When a staff member leaves a business, it is rarely because they hate the customers or even the work itself. They leave because the people they work for are awful.
‘Awful’ can mean many things in business. It can be:
The staff member is being abused, ignored, or bullied by the management.
The staff member is being underpaid, not paid what they’re owed or undervalued financially by the business
The staff member is socially undervalued, or not being recognised for what they offer the business.
The staff member can’t advance or progress through the business.
One staff member leaving rarely rings alarm bells with most business owners.
Yet, a high turnover of staff, a high percentage per year, indicates the workplace isn’t a desirable one to work in.
Businesses should be measuring the amount of staff who leave.
Here is what to track:
The number of staff leaving V. the reasons they provide for their departure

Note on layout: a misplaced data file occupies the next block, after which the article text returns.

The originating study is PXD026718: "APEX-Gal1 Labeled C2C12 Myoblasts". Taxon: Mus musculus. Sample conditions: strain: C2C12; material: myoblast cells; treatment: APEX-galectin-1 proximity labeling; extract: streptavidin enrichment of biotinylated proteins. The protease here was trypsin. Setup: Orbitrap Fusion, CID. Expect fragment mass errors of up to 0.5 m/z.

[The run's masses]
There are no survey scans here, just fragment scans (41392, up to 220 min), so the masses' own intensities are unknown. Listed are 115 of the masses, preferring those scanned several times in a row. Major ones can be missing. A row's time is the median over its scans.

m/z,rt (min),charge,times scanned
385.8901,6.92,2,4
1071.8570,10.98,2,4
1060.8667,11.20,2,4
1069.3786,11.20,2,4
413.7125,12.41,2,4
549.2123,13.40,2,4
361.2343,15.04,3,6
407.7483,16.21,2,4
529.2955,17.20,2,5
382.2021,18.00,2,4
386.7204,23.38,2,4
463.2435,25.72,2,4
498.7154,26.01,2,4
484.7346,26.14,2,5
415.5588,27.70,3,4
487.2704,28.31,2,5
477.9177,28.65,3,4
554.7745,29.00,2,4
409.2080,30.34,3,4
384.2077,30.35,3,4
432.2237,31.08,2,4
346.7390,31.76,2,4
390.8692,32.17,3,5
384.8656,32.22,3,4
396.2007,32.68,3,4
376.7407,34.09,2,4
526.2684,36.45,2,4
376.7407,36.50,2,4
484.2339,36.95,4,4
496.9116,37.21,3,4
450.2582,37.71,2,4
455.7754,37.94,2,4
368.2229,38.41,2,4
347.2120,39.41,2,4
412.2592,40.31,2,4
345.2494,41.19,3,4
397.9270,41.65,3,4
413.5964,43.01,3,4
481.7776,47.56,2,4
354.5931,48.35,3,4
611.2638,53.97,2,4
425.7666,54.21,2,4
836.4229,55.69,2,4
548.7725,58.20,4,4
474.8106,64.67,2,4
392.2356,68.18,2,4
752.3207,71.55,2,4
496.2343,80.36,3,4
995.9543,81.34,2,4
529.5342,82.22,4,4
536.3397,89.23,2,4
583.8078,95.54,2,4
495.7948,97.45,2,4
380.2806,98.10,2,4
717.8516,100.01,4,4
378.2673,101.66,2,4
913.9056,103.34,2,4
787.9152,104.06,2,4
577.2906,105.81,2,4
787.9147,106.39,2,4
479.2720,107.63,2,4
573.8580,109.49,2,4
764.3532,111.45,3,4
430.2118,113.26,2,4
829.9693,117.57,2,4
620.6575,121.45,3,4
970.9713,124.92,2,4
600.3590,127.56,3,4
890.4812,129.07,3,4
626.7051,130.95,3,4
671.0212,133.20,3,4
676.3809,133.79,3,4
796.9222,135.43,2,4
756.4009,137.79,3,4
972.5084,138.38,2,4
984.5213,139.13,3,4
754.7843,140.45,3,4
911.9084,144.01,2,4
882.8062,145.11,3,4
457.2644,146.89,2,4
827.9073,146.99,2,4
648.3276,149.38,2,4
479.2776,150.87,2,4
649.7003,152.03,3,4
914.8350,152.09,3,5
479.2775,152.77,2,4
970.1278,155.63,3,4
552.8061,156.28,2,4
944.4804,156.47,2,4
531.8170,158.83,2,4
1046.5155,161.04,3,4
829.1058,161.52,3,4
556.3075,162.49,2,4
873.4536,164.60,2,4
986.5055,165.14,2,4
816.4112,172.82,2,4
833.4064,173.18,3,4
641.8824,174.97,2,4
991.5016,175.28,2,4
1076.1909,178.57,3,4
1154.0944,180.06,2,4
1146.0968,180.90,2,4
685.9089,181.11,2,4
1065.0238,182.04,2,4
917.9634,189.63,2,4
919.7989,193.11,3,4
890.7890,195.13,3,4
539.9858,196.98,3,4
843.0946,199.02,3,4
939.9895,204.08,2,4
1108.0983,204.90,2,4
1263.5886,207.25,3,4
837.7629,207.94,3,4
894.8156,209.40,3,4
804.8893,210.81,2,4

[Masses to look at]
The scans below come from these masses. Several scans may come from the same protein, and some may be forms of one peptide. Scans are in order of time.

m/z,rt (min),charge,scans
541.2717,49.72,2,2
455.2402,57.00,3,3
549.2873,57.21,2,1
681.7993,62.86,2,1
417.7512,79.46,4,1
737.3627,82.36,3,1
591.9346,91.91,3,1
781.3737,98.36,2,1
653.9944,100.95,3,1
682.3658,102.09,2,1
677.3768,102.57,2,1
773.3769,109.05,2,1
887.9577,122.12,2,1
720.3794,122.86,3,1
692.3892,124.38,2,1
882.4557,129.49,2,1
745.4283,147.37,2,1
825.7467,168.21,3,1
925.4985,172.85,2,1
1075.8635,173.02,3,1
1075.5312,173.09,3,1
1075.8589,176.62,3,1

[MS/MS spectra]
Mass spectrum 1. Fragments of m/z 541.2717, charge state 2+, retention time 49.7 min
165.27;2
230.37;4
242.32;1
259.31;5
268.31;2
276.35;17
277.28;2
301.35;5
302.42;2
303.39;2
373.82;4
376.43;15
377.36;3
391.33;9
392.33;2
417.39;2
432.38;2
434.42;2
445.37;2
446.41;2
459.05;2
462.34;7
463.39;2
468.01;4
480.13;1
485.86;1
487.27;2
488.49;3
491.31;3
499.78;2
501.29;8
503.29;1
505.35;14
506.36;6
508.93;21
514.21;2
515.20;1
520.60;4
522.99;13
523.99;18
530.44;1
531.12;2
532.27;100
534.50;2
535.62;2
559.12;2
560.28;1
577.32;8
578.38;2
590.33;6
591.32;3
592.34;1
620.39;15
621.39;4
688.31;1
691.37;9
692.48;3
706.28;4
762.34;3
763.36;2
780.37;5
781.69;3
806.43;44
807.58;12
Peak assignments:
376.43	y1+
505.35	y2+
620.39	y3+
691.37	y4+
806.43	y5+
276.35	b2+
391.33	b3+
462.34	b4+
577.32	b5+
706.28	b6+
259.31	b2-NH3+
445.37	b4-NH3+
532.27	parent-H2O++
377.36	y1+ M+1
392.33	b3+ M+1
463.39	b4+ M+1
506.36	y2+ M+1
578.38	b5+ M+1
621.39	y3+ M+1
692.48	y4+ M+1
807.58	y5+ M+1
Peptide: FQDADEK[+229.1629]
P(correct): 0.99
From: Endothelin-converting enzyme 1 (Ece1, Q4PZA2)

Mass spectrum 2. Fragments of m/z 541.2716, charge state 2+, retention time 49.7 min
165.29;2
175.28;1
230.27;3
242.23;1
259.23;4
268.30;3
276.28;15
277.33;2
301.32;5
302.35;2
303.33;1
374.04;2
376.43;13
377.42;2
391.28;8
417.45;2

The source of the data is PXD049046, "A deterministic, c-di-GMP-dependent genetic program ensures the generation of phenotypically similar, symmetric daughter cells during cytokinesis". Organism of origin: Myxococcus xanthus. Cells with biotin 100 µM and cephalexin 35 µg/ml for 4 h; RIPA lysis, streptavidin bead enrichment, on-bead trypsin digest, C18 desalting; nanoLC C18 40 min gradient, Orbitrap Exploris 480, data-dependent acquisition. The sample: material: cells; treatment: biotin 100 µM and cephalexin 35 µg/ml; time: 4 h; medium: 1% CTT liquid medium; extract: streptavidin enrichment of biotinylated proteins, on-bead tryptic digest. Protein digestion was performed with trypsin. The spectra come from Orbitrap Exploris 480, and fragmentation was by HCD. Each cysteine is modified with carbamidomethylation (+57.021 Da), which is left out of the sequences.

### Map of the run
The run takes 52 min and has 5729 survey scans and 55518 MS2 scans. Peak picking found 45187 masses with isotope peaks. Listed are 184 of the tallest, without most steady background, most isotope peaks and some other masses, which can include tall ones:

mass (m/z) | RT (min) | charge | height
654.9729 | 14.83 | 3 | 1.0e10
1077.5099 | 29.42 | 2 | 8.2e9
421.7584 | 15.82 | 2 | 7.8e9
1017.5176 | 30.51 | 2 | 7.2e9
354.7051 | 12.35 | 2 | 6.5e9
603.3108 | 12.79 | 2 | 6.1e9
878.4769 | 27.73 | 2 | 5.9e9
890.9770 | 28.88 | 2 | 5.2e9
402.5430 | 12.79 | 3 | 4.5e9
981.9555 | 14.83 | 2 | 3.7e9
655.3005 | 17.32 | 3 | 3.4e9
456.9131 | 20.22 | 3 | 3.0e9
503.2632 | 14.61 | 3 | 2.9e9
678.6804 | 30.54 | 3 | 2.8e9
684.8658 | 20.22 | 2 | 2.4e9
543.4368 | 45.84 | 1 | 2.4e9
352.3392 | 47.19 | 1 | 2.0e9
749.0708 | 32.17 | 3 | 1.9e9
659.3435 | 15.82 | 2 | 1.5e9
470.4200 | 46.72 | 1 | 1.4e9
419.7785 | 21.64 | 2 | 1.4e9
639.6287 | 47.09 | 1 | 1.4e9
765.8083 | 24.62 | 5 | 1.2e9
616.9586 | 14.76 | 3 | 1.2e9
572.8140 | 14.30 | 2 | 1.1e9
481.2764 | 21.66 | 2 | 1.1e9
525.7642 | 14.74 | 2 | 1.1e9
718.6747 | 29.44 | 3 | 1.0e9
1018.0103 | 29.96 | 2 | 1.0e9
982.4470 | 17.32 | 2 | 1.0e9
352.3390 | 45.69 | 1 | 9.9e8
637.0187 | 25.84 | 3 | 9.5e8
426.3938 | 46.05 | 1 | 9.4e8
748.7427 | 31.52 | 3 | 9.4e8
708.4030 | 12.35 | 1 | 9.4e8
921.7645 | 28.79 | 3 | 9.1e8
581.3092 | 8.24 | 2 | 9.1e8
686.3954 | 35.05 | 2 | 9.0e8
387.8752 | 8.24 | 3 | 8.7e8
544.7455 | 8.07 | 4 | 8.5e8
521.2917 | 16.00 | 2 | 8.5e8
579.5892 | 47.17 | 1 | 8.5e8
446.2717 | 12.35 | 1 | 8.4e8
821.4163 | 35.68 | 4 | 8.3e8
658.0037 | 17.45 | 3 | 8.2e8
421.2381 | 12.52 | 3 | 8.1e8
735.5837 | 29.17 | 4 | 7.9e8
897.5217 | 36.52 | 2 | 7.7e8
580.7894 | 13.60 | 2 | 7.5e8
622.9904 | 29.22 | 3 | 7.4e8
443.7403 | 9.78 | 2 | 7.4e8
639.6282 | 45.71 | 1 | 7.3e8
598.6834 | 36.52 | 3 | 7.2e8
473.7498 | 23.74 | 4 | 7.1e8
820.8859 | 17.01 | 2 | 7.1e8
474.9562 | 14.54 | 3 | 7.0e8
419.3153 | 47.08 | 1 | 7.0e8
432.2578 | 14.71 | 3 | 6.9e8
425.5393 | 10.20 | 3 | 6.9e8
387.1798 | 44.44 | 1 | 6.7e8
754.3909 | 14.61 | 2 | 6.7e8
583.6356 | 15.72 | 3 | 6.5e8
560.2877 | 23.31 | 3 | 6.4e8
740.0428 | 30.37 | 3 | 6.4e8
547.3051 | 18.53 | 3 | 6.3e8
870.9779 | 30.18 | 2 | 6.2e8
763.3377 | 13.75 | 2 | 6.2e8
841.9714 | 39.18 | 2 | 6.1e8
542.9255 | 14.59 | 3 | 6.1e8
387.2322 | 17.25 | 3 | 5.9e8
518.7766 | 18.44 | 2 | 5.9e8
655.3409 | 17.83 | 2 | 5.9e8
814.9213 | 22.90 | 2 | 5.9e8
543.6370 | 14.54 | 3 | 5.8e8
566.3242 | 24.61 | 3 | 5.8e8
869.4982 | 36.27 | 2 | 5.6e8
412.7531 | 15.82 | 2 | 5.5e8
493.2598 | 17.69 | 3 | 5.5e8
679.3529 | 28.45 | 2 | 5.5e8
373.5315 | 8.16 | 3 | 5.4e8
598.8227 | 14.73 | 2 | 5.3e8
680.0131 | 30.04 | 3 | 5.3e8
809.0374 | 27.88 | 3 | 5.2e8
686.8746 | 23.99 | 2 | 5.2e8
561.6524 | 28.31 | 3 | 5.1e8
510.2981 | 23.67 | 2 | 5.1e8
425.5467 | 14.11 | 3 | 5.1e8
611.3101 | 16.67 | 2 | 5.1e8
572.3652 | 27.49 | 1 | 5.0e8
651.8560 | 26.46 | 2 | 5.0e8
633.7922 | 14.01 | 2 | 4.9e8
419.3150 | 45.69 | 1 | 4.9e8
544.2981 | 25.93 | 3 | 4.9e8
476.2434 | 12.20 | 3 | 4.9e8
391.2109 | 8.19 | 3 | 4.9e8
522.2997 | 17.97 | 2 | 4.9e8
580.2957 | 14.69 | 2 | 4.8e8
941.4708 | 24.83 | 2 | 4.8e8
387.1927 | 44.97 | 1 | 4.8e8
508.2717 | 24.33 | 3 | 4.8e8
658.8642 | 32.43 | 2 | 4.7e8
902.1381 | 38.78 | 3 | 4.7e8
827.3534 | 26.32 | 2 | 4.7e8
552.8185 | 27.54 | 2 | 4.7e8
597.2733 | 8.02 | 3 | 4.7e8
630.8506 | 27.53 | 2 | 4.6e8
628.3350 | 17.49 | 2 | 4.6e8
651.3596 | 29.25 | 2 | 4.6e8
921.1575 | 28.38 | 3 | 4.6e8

There are two reasons why staff leave; it will fall into one of two categories. They are:
EMPLOYEE DRIVEN - Staff will leave because of something in their life completely irrelevant to the business. These could be things like:
The staff became terminally ill
They have to leave their career to become a carer
Essentially, it doesn’t matter what you offered them to stay, no amount would be enough because of this personal predicament.
EMPLOYER DRIVEN - Staff will leave because they no longer want to work at the business anymore. Though they won’t always say this, they will say:
They’ve been poached - doesn’t even have to be a rival company
Change of career or career direction
Found an irristable opportunity
Unwilling to say - that’s a big red flag it’s not them, it’s you
My tips on how to monitor staff turnover:
When someone leaves your business, you need to find out why. Ask them in an exit interview about why they are leaving the position (which may need some creative approaches because some staff won’t tell you honestly why).
Record their answer into one of two categories: EMPLOYEE DRIVEN or EMPLOYER DRIVEN.
Keep a tally of the number of employee-driven exits versus the employer-driven exists. Always understand why your staff choose to leave.